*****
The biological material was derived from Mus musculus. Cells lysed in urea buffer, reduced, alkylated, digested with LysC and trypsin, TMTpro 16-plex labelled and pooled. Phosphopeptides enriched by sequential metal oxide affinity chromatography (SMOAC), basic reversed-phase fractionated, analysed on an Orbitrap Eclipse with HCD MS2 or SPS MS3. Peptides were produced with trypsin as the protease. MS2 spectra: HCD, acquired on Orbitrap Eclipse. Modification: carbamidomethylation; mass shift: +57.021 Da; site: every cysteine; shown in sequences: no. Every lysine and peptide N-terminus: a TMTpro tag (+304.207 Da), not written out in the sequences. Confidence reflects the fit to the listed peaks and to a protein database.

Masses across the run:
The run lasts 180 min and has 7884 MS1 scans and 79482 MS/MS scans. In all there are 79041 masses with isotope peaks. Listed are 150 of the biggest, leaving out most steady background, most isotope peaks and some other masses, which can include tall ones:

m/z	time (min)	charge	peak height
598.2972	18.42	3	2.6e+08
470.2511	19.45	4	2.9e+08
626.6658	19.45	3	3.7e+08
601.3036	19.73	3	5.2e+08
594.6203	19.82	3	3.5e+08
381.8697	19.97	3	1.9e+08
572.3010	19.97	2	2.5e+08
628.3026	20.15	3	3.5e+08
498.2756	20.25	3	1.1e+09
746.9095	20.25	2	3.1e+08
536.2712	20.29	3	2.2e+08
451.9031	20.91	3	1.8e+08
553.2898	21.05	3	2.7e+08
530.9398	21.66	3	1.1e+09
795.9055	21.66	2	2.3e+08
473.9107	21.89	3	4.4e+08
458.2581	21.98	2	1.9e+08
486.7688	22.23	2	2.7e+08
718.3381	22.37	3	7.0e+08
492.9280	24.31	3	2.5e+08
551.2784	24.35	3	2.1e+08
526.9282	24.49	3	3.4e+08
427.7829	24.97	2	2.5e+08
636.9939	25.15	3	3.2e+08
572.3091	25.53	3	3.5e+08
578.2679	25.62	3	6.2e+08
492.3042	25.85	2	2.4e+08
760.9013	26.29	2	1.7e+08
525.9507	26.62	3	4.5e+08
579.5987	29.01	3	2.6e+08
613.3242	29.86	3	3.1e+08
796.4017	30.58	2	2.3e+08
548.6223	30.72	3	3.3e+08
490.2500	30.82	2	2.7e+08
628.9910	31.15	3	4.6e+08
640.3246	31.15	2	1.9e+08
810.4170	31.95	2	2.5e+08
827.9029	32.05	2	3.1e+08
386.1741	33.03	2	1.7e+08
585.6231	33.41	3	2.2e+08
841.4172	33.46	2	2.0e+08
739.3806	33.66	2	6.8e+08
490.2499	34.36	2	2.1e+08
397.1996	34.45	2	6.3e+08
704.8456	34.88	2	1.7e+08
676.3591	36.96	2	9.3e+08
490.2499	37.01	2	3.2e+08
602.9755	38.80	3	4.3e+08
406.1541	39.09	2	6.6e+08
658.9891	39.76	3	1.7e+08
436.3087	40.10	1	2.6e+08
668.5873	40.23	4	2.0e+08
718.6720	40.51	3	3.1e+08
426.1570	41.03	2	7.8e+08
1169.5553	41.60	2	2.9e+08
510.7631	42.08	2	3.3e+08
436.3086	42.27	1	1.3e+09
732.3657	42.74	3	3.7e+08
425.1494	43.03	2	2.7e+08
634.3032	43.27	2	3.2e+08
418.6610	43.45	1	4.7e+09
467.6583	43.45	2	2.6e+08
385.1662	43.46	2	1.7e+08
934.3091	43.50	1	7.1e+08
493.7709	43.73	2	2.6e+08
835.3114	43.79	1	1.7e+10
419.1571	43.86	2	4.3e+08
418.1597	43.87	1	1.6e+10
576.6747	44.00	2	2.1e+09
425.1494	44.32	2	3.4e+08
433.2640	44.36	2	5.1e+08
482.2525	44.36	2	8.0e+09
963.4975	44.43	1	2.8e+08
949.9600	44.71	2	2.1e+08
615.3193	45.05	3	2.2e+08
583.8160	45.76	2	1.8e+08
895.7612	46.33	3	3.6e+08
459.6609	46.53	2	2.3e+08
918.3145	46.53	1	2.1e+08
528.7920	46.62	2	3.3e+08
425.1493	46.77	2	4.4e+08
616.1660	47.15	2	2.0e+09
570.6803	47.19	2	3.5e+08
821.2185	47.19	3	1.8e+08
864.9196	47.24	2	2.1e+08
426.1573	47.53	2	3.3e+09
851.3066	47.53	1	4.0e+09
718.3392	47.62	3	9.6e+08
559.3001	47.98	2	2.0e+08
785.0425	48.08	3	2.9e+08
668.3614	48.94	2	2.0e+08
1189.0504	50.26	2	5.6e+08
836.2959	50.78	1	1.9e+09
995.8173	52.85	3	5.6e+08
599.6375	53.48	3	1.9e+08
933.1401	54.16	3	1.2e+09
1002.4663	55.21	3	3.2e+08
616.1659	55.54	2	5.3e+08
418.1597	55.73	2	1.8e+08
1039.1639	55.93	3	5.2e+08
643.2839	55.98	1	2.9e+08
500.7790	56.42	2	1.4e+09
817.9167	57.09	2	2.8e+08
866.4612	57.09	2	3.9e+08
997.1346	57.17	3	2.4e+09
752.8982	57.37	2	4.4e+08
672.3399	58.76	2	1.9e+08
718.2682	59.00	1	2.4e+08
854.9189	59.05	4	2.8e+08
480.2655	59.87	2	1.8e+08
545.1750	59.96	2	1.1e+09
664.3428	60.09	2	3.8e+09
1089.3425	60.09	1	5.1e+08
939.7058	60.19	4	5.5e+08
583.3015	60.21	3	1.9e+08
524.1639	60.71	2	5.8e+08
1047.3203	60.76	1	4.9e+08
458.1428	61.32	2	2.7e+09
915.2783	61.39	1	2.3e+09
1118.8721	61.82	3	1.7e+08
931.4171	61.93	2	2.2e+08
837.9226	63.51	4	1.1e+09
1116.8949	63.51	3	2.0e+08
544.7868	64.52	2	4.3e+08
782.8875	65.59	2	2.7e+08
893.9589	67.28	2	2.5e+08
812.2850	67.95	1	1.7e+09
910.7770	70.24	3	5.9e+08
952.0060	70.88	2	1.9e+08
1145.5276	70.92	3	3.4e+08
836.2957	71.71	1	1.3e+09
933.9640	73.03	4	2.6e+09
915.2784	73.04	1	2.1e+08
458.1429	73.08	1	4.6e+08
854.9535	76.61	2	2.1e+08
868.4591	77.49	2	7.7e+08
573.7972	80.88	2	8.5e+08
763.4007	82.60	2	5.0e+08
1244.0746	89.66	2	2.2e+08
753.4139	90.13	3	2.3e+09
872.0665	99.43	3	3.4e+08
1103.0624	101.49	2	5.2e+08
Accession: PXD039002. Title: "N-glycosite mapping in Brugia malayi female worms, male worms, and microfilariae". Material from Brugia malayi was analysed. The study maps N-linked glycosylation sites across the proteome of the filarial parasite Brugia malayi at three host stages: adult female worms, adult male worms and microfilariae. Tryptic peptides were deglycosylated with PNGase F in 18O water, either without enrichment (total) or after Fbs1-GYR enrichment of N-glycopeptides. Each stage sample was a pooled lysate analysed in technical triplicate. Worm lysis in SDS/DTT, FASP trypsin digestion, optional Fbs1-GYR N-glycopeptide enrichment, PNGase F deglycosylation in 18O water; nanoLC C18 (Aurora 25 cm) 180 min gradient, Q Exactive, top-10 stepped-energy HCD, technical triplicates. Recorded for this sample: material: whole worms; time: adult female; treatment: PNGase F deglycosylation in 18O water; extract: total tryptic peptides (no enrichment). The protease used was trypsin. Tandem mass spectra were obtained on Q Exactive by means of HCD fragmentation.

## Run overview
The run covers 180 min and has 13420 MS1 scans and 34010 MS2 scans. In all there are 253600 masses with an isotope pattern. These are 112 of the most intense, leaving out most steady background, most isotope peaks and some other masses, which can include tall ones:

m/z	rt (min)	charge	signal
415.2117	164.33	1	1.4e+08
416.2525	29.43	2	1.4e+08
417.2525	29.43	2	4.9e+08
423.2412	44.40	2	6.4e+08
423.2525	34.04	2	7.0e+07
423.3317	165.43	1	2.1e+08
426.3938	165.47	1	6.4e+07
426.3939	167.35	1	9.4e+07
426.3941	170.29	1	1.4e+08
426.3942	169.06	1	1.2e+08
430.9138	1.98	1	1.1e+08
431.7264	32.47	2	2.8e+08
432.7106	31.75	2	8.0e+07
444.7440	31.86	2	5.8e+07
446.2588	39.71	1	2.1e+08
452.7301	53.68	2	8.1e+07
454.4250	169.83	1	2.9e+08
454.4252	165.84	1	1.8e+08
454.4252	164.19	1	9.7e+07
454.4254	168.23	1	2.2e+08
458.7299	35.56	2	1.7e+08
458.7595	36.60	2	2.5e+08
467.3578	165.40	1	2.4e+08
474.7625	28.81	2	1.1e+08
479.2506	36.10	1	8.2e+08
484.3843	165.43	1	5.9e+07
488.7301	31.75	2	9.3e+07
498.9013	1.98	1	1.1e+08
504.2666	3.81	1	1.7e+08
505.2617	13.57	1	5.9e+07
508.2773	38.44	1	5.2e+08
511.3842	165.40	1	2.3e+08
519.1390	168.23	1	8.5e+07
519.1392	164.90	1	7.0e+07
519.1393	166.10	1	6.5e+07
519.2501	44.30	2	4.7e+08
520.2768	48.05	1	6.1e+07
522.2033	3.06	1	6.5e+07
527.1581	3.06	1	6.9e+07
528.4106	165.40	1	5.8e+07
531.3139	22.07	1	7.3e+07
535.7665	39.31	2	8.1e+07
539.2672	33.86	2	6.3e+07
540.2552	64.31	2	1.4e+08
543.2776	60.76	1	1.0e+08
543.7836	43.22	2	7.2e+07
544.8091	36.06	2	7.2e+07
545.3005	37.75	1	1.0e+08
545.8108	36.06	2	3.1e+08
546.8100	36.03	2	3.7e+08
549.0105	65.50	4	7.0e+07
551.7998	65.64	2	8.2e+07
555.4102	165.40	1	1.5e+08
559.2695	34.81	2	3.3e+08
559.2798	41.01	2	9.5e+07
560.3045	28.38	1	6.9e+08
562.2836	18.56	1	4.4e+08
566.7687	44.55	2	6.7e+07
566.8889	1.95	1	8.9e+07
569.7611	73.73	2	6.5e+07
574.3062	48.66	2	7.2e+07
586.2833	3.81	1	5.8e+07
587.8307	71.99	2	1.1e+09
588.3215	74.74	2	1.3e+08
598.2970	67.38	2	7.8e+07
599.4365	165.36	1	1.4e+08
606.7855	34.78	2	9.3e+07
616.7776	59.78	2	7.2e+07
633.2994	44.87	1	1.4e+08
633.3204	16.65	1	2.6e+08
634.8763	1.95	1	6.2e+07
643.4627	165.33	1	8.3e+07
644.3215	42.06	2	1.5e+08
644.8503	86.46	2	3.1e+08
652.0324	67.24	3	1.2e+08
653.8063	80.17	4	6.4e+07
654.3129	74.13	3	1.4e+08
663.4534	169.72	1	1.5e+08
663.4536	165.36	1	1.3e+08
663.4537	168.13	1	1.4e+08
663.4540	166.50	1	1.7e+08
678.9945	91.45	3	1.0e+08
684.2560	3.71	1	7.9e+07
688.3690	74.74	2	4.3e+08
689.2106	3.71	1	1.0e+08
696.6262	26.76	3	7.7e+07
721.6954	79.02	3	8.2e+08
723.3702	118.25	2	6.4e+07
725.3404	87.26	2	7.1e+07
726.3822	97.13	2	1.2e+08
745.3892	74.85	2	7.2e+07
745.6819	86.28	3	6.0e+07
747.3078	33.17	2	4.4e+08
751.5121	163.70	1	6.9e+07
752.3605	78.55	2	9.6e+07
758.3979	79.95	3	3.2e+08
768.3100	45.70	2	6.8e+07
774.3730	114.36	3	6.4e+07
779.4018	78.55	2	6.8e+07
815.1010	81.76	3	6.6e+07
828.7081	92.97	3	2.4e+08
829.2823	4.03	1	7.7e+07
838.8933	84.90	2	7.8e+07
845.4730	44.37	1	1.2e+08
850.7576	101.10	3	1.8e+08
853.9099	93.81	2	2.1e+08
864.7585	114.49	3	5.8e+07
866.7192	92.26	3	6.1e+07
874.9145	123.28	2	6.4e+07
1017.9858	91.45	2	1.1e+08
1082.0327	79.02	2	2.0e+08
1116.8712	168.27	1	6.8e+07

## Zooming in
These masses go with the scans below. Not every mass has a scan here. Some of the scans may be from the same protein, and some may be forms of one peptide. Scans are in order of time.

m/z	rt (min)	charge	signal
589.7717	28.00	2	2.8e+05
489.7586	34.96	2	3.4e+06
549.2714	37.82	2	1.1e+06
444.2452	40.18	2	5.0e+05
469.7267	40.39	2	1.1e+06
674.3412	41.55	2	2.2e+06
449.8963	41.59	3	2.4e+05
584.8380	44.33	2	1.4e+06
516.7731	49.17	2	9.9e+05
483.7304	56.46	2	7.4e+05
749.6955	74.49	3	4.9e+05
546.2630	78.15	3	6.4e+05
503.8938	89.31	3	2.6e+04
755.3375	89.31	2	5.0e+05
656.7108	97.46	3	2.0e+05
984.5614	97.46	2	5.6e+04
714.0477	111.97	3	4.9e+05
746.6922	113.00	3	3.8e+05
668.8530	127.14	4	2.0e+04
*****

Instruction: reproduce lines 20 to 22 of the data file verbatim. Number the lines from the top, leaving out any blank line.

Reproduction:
473.9107	21.89	3	4.4e+08
458.2581	21.98	2	1.9e+08
486.7688	22.23	2	2.7e+08